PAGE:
" DISCLAIMER: The ILO does not take responsibility for content presented on this web portal that is presented in any language other than English, which is the language used for the initial production and peer-review of original content. Certain statistics have not been updated since the production of the 4th edition of the Encyclopaedia (1998)."

Thursday, 31 March 2011 16:51

Challenges to Workers' Health and Safety in the Transportation and Warehousing Industry

Written by
Rate this item
(1 Vote)

The transportation and warehousing industry is fraught with challenges to worker health and safety. Those involved in loading and unloading of cargo and in storing, stacking and retrieving materials are prone to musculoskeletal injuries, slips and falls due to uncertain, irregular or slippery work surfaces and being struck by falling objects. See figure 1. Those operating and maintaining vehicles and other machinery are not only vulnerable to such injuries but also to the toxic effects of fuels, lubricants and exhaust fumes. If ergonomic principles are not heeded in the design of seats, pedals and instrument panels, drivers of trains, planes and motor vehicles (those used in warehousing as well on roads) will not only be subject to musculoskeletal disorders and undue fatigue, but will also be prone to operating mishaps that can lead to accidents.

Figure 1. Lifting parcels above shoulder height is an ergonomic hazard.

TRA110F1

Teamster Union

All workers—and the general public as well—may be exposed to toxic substances in the event of leaks, spills and fires. Since much of the work is done out-of-doors, transportation and warehousing workers are also subject to extremes of weather such as heat, cold, rain, snow and ice, which can not only make the work more arduous but also more dangerous. Aviation crews must adjust to changes in barometric pressure. Noise is a perennial problem for those operating or working near noisy vehicles and machinery.

Stress

Perhaps the most pervasive hazard in this industry is work stress. It has many sources:

Adjusting to work hours. Many workers in this industry are burdened by the necessity of adjusting to changing shifts, while flight crews who travel long east-west or west-east distances must adjust to changes in circadian body rhythms; both of these factors may cause drowsiness and fatigue. The danger of functional impairment due to fatigue has led to laws and regulations stipulating the number of hours or shifts that may be worked without a rest period. These are generally applicable to aviation flight crews, railroad train crews and, in most countries, drivers of road buses and trucks. Many of the last group are independent contractors or work for small enterprises and are frequently forced by economic pressures to flout these regulations. There are always emergencies dictated by problems with traffic, weather or accidents which require exceeding the work hours limits. Led by the airlines, large transportation companies are now using computers to track employees’ work schedules to verify their compliance with the regulations and to minimize the amount of down time for both workers and equipment.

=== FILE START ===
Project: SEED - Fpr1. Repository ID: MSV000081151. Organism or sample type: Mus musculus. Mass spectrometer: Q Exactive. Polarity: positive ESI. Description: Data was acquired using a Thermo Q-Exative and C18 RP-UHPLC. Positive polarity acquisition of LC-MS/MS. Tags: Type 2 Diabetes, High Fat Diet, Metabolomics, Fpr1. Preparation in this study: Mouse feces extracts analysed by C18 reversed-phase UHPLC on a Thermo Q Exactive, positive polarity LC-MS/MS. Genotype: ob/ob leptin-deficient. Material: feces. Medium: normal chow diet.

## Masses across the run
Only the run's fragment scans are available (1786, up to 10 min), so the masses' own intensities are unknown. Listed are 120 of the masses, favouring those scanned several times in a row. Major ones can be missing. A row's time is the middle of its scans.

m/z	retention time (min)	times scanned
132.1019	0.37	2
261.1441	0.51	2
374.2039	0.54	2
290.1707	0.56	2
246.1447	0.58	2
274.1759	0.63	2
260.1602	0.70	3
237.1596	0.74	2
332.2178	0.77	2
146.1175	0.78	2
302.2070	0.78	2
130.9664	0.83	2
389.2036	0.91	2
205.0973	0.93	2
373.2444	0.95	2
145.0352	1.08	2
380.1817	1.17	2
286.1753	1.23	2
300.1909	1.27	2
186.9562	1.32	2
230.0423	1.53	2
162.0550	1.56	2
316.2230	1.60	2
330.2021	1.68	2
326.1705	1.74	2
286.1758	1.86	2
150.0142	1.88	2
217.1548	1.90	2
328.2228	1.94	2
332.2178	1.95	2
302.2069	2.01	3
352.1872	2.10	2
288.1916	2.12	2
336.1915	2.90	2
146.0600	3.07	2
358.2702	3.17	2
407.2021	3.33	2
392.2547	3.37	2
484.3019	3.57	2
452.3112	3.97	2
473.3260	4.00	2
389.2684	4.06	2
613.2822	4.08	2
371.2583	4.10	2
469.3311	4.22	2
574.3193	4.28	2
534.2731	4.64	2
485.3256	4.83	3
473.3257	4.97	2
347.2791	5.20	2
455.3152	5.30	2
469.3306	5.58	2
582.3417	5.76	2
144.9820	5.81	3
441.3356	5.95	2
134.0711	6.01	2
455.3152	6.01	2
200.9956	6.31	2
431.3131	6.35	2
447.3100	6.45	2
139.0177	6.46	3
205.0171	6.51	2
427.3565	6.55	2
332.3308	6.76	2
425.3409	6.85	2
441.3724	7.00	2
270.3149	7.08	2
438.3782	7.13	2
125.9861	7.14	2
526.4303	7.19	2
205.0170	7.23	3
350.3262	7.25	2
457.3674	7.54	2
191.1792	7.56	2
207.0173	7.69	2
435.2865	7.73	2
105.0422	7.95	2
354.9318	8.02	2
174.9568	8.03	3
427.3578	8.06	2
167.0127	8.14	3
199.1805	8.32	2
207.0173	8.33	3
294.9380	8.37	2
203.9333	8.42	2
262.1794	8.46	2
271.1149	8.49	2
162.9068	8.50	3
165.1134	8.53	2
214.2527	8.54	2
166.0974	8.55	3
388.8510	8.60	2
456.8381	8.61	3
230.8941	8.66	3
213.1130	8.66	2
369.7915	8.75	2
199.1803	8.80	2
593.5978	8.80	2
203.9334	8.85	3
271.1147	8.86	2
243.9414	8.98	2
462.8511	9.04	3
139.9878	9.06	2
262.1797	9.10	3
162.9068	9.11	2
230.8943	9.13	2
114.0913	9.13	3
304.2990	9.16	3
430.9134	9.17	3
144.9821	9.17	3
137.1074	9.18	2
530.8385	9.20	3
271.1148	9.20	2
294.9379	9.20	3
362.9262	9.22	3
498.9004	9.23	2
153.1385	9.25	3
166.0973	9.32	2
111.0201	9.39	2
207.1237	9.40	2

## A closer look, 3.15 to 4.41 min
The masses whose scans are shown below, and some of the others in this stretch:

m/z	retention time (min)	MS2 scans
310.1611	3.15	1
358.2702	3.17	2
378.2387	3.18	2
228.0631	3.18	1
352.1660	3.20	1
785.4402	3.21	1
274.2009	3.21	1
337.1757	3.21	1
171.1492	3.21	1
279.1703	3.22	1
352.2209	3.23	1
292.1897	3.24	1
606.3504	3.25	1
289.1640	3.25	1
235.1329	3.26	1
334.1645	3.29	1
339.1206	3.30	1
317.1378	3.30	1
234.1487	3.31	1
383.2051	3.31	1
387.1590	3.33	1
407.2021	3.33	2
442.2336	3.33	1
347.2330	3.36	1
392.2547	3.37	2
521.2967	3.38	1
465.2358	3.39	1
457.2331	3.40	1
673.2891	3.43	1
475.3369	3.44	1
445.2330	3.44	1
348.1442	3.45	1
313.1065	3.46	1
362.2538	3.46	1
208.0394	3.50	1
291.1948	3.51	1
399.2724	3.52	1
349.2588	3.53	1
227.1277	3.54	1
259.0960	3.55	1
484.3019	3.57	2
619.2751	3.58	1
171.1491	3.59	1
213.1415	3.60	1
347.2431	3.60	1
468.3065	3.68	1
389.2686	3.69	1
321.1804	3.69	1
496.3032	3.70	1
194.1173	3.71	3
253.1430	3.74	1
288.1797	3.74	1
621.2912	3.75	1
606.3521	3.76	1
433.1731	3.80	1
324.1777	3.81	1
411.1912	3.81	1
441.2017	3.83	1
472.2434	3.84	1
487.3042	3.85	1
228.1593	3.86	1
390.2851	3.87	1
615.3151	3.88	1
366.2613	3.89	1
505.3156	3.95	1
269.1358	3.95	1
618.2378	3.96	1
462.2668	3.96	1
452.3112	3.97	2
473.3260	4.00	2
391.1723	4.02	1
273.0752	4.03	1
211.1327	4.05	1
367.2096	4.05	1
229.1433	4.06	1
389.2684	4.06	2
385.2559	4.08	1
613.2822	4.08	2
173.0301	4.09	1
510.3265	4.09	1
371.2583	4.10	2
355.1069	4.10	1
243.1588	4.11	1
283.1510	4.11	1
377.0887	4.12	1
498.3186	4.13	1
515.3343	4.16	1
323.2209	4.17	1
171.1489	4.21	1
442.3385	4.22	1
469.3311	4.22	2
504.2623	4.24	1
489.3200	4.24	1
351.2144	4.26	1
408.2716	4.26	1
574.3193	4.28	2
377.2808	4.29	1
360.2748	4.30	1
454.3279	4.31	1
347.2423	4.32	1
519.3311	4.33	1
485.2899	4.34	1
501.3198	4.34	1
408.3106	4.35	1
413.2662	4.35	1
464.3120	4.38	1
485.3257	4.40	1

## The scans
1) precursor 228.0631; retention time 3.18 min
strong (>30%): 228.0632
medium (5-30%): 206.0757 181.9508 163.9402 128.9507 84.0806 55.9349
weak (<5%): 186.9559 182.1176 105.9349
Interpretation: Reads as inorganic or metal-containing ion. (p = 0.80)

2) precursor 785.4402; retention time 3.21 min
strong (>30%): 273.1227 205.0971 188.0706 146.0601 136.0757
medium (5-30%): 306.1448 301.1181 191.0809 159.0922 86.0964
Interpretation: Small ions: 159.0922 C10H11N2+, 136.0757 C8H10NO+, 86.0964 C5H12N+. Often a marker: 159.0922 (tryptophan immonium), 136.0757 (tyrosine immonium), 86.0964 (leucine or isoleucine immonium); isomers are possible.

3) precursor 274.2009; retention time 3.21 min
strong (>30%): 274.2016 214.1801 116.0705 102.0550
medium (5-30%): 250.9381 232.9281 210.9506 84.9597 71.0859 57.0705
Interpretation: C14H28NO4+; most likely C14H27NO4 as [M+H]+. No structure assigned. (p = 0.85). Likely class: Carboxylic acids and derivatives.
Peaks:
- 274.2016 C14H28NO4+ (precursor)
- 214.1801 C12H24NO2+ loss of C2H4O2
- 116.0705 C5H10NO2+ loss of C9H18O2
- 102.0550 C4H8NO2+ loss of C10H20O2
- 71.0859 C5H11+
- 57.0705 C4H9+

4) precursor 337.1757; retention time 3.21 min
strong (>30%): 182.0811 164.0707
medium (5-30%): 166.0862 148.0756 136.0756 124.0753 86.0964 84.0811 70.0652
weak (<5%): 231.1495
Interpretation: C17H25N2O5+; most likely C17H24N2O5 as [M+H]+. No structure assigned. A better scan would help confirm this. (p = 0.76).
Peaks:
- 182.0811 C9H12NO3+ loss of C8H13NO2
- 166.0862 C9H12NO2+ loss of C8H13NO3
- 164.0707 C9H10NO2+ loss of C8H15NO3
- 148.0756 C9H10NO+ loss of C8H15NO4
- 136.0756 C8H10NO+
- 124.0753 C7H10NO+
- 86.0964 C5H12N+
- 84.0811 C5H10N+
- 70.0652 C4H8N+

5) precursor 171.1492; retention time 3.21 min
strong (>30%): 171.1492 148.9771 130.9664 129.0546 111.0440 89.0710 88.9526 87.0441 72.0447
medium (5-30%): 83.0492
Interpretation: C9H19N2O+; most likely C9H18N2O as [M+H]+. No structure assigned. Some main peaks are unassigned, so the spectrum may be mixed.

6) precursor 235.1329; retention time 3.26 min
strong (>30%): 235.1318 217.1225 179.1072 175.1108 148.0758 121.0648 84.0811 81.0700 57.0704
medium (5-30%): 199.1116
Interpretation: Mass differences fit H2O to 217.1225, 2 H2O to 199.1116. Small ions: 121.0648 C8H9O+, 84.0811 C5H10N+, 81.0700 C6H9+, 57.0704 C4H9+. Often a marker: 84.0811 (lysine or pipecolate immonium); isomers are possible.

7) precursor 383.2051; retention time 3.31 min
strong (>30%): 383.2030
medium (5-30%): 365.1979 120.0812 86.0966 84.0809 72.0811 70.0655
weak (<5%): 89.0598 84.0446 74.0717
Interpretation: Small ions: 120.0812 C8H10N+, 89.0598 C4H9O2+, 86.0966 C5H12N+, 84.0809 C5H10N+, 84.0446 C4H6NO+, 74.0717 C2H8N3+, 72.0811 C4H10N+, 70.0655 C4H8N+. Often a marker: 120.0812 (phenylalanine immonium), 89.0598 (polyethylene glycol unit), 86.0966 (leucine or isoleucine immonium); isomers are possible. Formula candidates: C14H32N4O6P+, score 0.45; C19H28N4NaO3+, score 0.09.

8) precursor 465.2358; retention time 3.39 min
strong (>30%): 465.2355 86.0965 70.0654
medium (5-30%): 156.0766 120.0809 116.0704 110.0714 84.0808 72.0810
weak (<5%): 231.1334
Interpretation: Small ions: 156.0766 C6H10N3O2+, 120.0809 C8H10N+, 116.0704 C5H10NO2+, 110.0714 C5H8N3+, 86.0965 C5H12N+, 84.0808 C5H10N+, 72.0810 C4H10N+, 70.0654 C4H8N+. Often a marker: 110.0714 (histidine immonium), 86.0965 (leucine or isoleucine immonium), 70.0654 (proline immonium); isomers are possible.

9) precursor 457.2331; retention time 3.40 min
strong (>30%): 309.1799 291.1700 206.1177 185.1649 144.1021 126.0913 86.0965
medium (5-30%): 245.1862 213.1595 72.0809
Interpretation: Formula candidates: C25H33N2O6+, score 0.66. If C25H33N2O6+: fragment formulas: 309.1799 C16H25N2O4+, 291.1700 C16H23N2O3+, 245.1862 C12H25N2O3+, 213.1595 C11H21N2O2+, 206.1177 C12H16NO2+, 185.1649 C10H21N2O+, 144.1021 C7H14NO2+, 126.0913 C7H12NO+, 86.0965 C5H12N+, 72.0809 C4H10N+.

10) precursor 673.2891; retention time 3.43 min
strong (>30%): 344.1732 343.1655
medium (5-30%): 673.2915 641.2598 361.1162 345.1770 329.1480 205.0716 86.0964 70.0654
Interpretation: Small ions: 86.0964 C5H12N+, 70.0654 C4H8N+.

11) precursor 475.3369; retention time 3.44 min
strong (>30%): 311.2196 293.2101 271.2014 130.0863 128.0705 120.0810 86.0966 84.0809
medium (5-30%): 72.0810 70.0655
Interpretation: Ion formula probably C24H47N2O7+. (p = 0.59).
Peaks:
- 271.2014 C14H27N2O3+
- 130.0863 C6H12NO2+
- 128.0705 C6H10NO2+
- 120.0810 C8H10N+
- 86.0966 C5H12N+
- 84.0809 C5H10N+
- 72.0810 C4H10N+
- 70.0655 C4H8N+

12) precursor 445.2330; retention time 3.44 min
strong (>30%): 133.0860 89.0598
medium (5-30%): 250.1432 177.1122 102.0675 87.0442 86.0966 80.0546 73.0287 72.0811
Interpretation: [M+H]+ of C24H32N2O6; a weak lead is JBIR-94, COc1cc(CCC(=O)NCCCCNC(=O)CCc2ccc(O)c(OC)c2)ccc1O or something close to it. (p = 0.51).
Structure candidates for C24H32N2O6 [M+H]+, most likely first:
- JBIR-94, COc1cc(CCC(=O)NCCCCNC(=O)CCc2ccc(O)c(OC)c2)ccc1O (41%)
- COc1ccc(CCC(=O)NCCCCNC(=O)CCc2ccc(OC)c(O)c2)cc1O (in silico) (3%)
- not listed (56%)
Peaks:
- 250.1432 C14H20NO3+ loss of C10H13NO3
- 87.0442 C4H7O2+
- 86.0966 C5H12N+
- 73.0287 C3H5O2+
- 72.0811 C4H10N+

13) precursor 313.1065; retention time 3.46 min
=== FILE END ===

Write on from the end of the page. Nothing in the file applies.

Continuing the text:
Timetables. Most passenger and a good part of freight transport is guided by timetables stipulating departure and arrival times. The necessity of keeping to schedules which often allow too little leeway is often a very potent stressor for the drivers and their crews.

Dealing with the public. Meeting the sometimes unreasonable and often forcefully expressed demands of the public can be a significant source of stress for those dealing with passengers at terminals and ticket offices and en route. Drivers of road transport must contend with other vehicles, traffic regulations and diligent highway traffic officers.

Accidents. Accidents, whether due to equipment failure, human error or environmental conditions, place the transportation industry at or near the top of listings of occupational fatalities in most countries. Even when a particular worker’s injuries may not be serious, post-traumatic stress disorder (PTSD) can lead to profound and prolonged disability, and in some instances it can prompt changing to another job.

Isolation. Many employees in the transportation industry work alone with little or no human contact (e.g., truck drivers, workers in control rooms and in railroad switch and signal towers). If problems arise, there may be difficulty and delays in getting help. And, if they are not kept busy, boredom may lead to a drop in attentiveness that can presage accidents. Working alone, especially for those driving taxis, limousines and delivery trucks, is an important risk factor for felonious assaults and other forms of violence.

Being away from home. Transportation workers are frequently required to be away from home for periods of days or weeks (in the maritime industry, for months). In addition to the stress of living out of a suitcase, strange food and strange sleeping accommodations, there is the reciprocal stress of separation from family and friends.